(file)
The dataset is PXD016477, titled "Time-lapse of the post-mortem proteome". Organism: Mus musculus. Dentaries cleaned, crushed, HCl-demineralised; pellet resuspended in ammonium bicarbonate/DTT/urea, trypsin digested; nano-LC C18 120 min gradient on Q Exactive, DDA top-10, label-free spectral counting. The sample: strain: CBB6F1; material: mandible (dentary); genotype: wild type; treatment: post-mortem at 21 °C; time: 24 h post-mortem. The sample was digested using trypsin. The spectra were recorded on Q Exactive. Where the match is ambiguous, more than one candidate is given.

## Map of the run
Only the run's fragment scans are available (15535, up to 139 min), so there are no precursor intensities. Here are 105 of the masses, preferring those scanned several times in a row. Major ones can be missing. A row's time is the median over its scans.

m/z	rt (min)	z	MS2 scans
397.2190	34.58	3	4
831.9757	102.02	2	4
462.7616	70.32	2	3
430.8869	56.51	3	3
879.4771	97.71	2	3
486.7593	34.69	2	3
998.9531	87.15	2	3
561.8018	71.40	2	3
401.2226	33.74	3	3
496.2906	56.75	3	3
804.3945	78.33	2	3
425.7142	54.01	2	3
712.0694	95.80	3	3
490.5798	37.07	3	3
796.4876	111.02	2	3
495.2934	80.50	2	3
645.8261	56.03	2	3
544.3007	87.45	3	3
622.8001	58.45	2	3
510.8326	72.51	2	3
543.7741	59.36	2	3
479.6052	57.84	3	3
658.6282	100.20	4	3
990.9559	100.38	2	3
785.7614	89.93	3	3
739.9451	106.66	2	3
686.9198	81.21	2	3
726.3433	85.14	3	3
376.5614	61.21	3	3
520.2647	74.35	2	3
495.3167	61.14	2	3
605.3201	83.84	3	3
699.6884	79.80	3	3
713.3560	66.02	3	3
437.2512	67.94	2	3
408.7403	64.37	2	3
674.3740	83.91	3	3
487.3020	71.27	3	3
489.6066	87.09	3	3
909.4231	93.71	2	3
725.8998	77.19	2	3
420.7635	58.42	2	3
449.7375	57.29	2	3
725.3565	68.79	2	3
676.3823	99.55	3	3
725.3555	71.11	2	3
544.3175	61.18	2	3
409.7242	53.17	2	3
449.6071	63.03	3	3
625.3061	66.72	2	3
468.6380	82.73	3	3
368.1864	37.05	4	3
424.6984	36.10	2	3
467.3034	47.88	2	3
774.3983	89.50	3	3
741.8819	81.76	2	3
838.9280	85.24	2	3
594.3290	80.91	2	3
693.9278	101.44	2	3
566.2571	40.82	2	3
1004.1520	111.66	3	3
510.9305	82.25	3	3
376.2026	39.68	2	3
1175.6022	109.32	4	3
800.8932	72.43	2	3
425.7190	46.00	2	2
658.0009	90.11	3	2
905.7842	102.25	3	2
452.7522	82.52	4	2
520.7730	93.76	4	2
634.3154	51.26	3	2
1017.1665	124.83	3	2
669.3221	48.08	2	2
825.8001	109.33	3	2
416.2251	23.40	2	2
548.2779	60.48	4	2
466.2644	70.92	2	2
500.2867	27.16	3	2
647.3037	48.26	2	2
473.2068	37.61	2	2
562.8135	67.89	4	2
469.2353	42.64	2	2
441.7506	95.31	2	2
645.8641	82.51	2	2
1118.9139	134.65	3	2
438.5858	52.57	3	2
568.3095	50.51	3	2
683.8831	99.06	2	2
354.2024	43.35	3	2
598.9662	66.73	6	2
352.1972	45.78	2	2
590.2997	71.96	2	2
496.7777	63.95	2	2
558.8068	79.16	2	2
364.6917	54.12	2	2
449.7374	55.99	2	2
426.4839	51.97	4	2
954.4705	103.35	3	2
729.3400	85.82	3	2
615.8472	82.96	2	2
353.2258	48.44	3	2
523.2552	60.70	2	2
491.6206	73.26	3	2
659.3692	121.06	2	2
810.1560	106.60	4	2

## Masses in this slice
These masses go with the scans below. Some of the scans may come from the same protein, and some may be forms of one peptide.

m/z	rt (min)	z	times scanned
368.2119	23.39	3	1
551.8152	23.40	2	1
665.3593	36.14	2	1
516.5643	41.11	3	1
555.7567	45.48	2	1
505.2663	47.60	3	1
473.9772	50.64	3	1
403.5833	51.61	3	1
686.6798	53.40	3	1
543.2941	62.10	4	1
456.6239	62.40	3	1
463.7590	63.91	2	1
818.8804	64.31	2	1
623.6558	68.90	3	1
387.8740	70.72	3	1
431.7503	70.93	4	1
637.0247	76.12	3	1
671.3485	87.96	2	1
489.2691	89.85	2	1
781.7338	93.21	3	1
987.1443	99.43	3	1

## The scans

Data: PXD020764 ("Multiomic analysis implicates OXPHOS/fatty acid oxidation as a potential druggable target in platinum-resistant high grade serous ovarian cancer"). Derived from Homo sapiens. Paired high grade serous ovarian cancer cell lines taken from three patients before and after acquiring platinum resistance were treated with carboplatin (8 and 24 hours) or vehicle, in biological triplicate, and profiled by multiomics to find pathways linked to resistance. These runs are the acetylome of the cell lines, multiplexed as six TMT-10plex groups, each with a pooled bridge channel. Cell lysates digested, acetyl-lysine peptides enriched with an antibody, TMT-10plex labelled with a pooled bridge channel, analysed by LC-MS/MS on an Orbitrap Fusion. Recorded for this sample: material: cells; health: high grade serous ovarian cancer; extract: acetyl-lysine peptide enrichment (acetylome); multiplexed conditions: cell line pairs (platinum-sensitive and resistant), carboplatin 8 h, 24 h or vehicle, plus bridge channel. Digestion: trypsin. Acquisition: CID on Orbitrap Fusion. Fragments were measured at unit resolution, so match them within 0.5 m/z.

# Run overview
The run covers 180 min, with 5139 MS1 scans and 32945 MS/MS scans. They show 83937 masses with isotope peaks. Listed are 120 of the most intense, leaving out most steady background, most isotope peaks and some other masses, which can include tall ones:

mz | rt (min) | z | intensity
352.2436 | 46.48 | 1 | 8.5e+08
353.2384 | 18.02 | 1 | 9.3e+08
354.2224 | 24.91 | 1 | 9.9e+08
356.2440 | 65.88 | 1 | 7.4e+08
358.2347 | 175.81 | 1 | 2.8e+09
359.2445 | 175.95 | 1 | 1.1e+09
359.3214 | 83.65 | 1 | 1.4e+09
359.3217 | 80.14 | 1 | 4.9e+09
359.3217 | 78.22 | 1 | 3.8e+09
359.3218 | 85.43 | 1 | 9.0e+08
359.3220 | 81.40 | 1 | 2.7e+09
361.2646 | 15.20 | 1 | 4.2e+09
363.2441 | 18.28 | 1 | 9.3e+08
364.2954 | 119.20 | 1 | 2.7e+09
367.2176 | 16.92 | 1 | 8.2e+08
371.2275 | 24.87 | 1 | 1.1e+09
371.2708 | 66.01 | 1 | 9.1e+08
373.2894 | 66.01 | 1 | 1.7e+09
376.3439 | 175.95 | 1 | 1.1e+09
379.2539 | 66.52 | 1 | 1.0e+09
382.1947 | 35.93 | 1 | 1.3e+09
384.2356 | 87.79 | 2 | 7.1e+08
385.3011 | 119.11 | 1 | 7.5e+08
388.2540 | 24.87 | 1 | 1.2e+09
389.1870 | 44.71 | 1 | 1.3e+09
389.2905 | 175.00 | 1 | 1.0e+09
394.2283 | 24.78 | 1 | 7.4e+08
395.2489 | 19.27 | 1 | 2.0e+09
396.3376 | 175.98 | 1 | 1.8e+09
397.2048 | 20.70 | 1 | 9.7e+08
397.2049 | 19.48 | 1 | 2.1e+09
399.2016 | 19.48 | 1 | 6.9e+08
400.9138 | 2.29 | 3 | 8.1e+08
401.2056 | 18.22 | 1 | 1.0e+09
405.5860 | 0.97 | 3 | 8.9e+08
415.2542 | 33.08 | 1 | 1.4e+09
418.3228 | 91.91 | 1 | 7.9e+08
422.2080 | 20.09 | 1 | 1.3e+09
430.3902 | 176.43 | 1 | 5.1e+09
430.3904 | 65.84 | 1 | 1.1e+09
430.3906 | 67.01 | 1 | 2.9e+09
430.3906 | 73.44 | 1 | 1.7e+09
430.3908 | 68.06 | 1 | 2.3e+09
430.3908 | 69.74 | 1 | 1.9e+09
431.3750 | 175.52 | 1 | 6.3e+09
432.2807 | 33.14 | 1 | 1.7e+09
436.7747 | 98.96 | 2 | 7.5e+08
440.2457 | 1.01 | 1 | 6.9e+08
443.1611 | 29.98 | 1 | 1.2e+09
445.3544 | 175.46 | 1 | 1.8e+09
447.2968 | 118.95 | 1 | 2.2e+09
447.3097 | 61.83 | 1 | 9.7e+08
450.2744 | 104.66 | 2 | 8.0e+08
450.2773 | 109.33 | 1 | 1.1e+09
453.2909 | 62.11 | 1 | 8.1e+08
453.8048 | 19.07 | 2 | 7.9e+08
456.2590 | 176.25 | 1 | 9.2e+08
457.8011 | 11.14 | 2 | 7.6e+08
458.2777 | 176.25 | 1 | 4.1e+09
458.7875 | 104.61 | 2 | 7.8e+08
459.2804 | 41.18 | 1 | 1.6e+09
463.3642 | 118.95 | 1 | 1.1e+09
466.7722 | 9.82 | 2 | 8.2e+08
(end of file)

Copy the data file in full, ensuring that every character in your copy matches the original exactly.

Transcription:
The dataset is PXD016477, titled "Time-lapse of the post-mortem proteome". Organism: Mus musculus. Dentaries cleaned, crushed, HCl-demineralised; pellet resuspended in ammonium bicarbonate/DTT/urea, trypsin digested; nano-LC C18 120 min gradient on Q Exactive, DDA top-10, label-free spectral counting. The sample: strain: CBB6F1; material: mandible (dentary); genotype: wild type; treatment: post-mortem at 21 °C; time: 24 h post-mortem. The sample was digested using trypsin. The spectra were recorded on Q Exactive. Where the match is ambiguous, more than one candidate is given.

## Map of the run
Only the run's fragment scans are available (15535, up to 139 min), so there are no precursor intensities. Here are 105 of the masses, preferring those scanned several times in a row. Major ones can be missing. A row's time is the median over its scans.

m/z	rt (min)	z	MS2 scans
397.2190	34.58	3	4
831.9757	102.02	2	4
462.7616	70.32	2	3
430.8869	56.51	3	3
879.4771	97.71	2	3
486.7593	34.69	2	3
998.9531	87.15	2	3
561.8018	71.40	2	3
401.2226	33.74	3	3
496.2906	56.75	3	3
804.3945	78.33	2	3
425.7142	54.01	2	3
712.0694	95.80	3	3
490.5798	37.07	3	3
796.4876	111.02	2	3
495.2934	80.50	2	3
645.8261	56.03	2	3
544.3007	87.45	3	3
622.8001	58.45	2	3
510.8326	72.51	2	3
543.7741	59.36	2	3
479.6052	57.84	3	3
658.6282	100.20	4	3
990.9559	100.38	2	3
785.7614	89.93	3	3
739.9451	106.66	2	3
686.9198	81.21	2	3
726.3433	85.14	3	3
376.5614	61.21	3	3
520.2647	74.35	2	3
495.3167	61.14	2	3
605.3201	83.84	3	3
699.6884	79.80	3	3
713.3560	66.02	3	3
437.2512	67.94	2	3
408.7403	64.37	2	3
674.3740	83.91	3	3
487.3020	71.27	3	3
489.6066	87.09	3	3
909.4231	93.71	2	3
725.8998	77.19	2	3
420.7635	58.42	2	3
449.7375	57.29	2	3
725.3565	68.79	2	3
676.3823	99.55	3	3
725.3555	71.11	2	3
544.3175	61.18	2	3
409.7242	53.17	2	3
449.6071	63.03	3	3
625.3061	66.72	2	3
468.6380	82.73	3	3
368.1864	37.05	4	3
424.6984	36.10	2	3
467.3034	47.88	2	3
774.3983	89.50	3	3
741.8819	81.76	2	3
838.9280	85.24	2	3
594.3290	80.91	2	3
693.9278	101.44	2	3
566.2571	40.82	2	3
1004.1520	111.66	3	3
510.9305	82.25	3	3
376.2026	39.68	2	3
1175.6022	109.32	4	3
800.8932	72.43	2	3
425.7190	46.00	2	2
658.0009	90.11	3	2
905.7842	102.25	3	2
452.7522	82.52	4	2
520.7730	93.76	4	2
634.3154	51.26	3	2
1017.1665	124.83	3	2
669.3221	48.08	2	2
825.8001	109.33	3	2
416.2251	23.40	2	2
548.2779	60.48	4	2
466.2644	70.92	2	2
500.2867	27.16	3	2
647.3037	48.26	2	2
473.2068	37.61	2	2
562.8135	67.89	4	2
469.2353	42.64	2	2
441.7506	95.31	2	2
645.8641	82.51	2	2
1118.9139	134.65	3	2
438.5858	52.57	3	2
568.3095	50.51	3	2
683.8831	99.06	2	2
354.2024	43.35	3	2
598.9662	66.73	6	2
352.1972	45.78	2	2
590.2997	71.96	2	2
496.7777	63.95	2	2
558.8068	79.16	2	2
364.6917	54.12	2	2
449.7374	55.99	2	2
426.4839	51.97	4	2
954.4705	103.35	3	2
729.3400	85.82	3	2
615.8472	82.96	2	2
353.2258	48.44	3	2
523.2552	60.70	2	2
491.6206	73.26	3	2
659.3692	121.06	2	2
810.1560	106.60	4	2

## Masses in this slice
These masses go with the scans below. Some of the scans may come from the same protein, and some may be forms of one peptide.

m/z	rt (min)	z	times scanned
368.2119	23.39	3	1
551.8152	23.40	2	1
665.3593	36.14	2	1
516.5643	41.11	3	1
555.7567	45.48	2	1
505.2663	47.60	3	1
473.9772	50.64	3	1
403.5833	51.61	3	1
686.6798	53.40	3	1
543.2941	62.10	4	1
456.6239	62.40	3	1
463.7590	63.91	2	1
818.8804	64.31	2	1
623.6558	68.90	3	1
387.8740	70.72	3	1
431.7503	70.93	4	1
637.0247	76.12	3	1
671.3485	87.96	2	1
489.2691	89.85	2	1
781.7338	93.21	3	1
987.1443	99.43	3	1

## The scans

Data: PXD020764 ("Multiomic analysis implicates OXPHOS/fatty acid oxidation as a potential druggable target in platinum-resistant high grade serous ovarian cancer"). Derived from Homo sapiens. Paired high grade serous ovarian cancer cell lines taken from three patients before and after acquiring platinum resistance were treated with carboplatin (8 and 24 hours) or vehicle, in biological triplicate, and profiled by multiomics to find pathways linked to resistance. These runs are the acetylome of the cell lines, multiplexed as six TMT-10plex groups, each with a pooled bridge channel. Cell lysates digested, acetyl-lysine peptides enriched with an antibody, TMT-10plex labelled with a pooled bridge channel, analysed by LC-MS/MS on an Orbitrap Fusion. Recorded for this sample: material: cells; health: high grade serous ovarian cancer; extract: acetyl-lysine peptide enrichment (acetylome); multiplexed conditions: cell line pairs (platinum-sensitive and resistant), carboplatin 8 h, 24 h or vehicle, plus bridge channel. Digestion: trypsin. Acquisition: CID on Orbitrap Fusion. Fragments were measured at unit resolution, so match them within 0.5 m/z.

# Run overview
The run covers 180 min, with 5139 MS1 scans and 32945 MS/MS scans. They show 83937 masses with isotope peaks. Listed are 120 of the most intense, leaving out most steady background, most isotope peaks and some other masses, which can include tall ones:

mz | rt (min) | z | intensity
352.2436 | 46.48 | 1 | 8.5e+08
353.2384 | 18.02 | 1 | 9.3e+08
354.2224 | 24.91 | 1 | 9.9e+08
356.2440 | 65.88 | 1 | 7.4e+08
358.2347 | 175.81 | 1 | 2.8e+09
359.2445 | 175.95 | 1 | 1.1e+09
359.3214 | 83.65 | 1 | 1.4e+09
359.3217 | 80.14 | 1 | 4.9e+09
359.3217 | 78.22 | 1 | 3.8e+09
359.3218 | 85.43 | 1 | 9.0e+08
359.3220 | 81.40 | 1 | 2.7e+09
361.2646 | 15.20 | 1 | 4.2e+09
363.2441 | 18.28 | 1 | 9.3e+08
364.2954 | 119.20 | 1 | 2.7e+09
367.2176 | 16.92 | 1 | 8.2e+08
371.2275 | 24.87 | 1 | 1.1e+09
371.2708 | 66.01 | 1 | 9.1e+08
373.2894 | 66.01 | 1 | 1.7e+09
376.3439 | 175.95 | 1 | 1.1e+09
379.2539 | 66.52 | 1 | 1.0e+09
382.1947 | 35.93 | 1 | 1.3e+09
384.2356 | 87.79 | 2 | 7.1e+08
385.3011 | 119.11 | 1 | 7.5e+08
388.2540 | 24.87 | 1 | 1.2e+09
389.1870 | 44.71 | 1 | 1.3e+09
389.2905 | 175.00 | 1 | 1.0e+09
394.2283 | 24.78 | 1 | 7.4e+08
395.2489 | 19.27 | 1 | 2.0e+09
396.3376 | 175.98 | 1 | 1.8e+09
397.2048 | 20.70 | 1 | 9.7e+08
397.2049 | 19.48 | 1 | 2.1e+09
399.2016 | 19.48 | 1 | 6.9e+08
400.9138 | 2.29 | 3 | 8.1e+08
401.2056 | 18.22 | 1 | 1.0e+09
405.5860 | 0.97 | 3 | 8.9e+08
415.2542 | 33.08 | 1 | 1.4e+09
418.3228 | 91.91 | 1 | 7.9e+08
422.2080 | 20.09 | 1 | 1.3e+09
430.3902 | 176.43 | 1 | 5.1e+09
430.3904 | 65.84 | 1 | 1.1e+09
430.3906 | 67.01 | 1 | 2.9e+09
430.3906 | 73.44 | 1 | 1.7e+09
430.3908 | 68.06 | 1 | 2.3e+09
430.3908 | 69.74 | 1 | 1.9e+09
431.3750 | 175.52 | 1 | 6.3e+09
432.2807 | 33.14 | 1 | 1.7e+09
436.7747 | 98.96 | 2 | 7.5e+08
440.2457 | 1.01 | 1 | 6.9e+08
443.1611 | 29.98 | 1 | 1.2e+09
445.3544 | 175.46 | 1 | 1.8e+09
447.2968 | 118.95 | 1 | 2.2e+09
447.3097 | 61.83 | 1 | 9.7e+08
450.2744 | 104.66 | 2 | 8.0e+08
450.2773 | 109.33 | 1 | 1.1e+09
453.2909 | 62.11 | 1 | 8.1e+08
453.8048 | 19.07 | 2 | 7.9e+08
456.2590 | 176.25 | 1 | 9.2e+08
457.8011 | 11.14 | 2 | 7.6e+08
458.2777 | 176.25 | 1 | 4.1e+09
458.7875 | 104.61 | 2 | 7.8e+08
459.2804 | 41.18 | 1 | 1.6e+09
463.3642 | 118.95 | 1 | 1.1e+09
466.7722 | 9.82 | 2 | 8.2e+08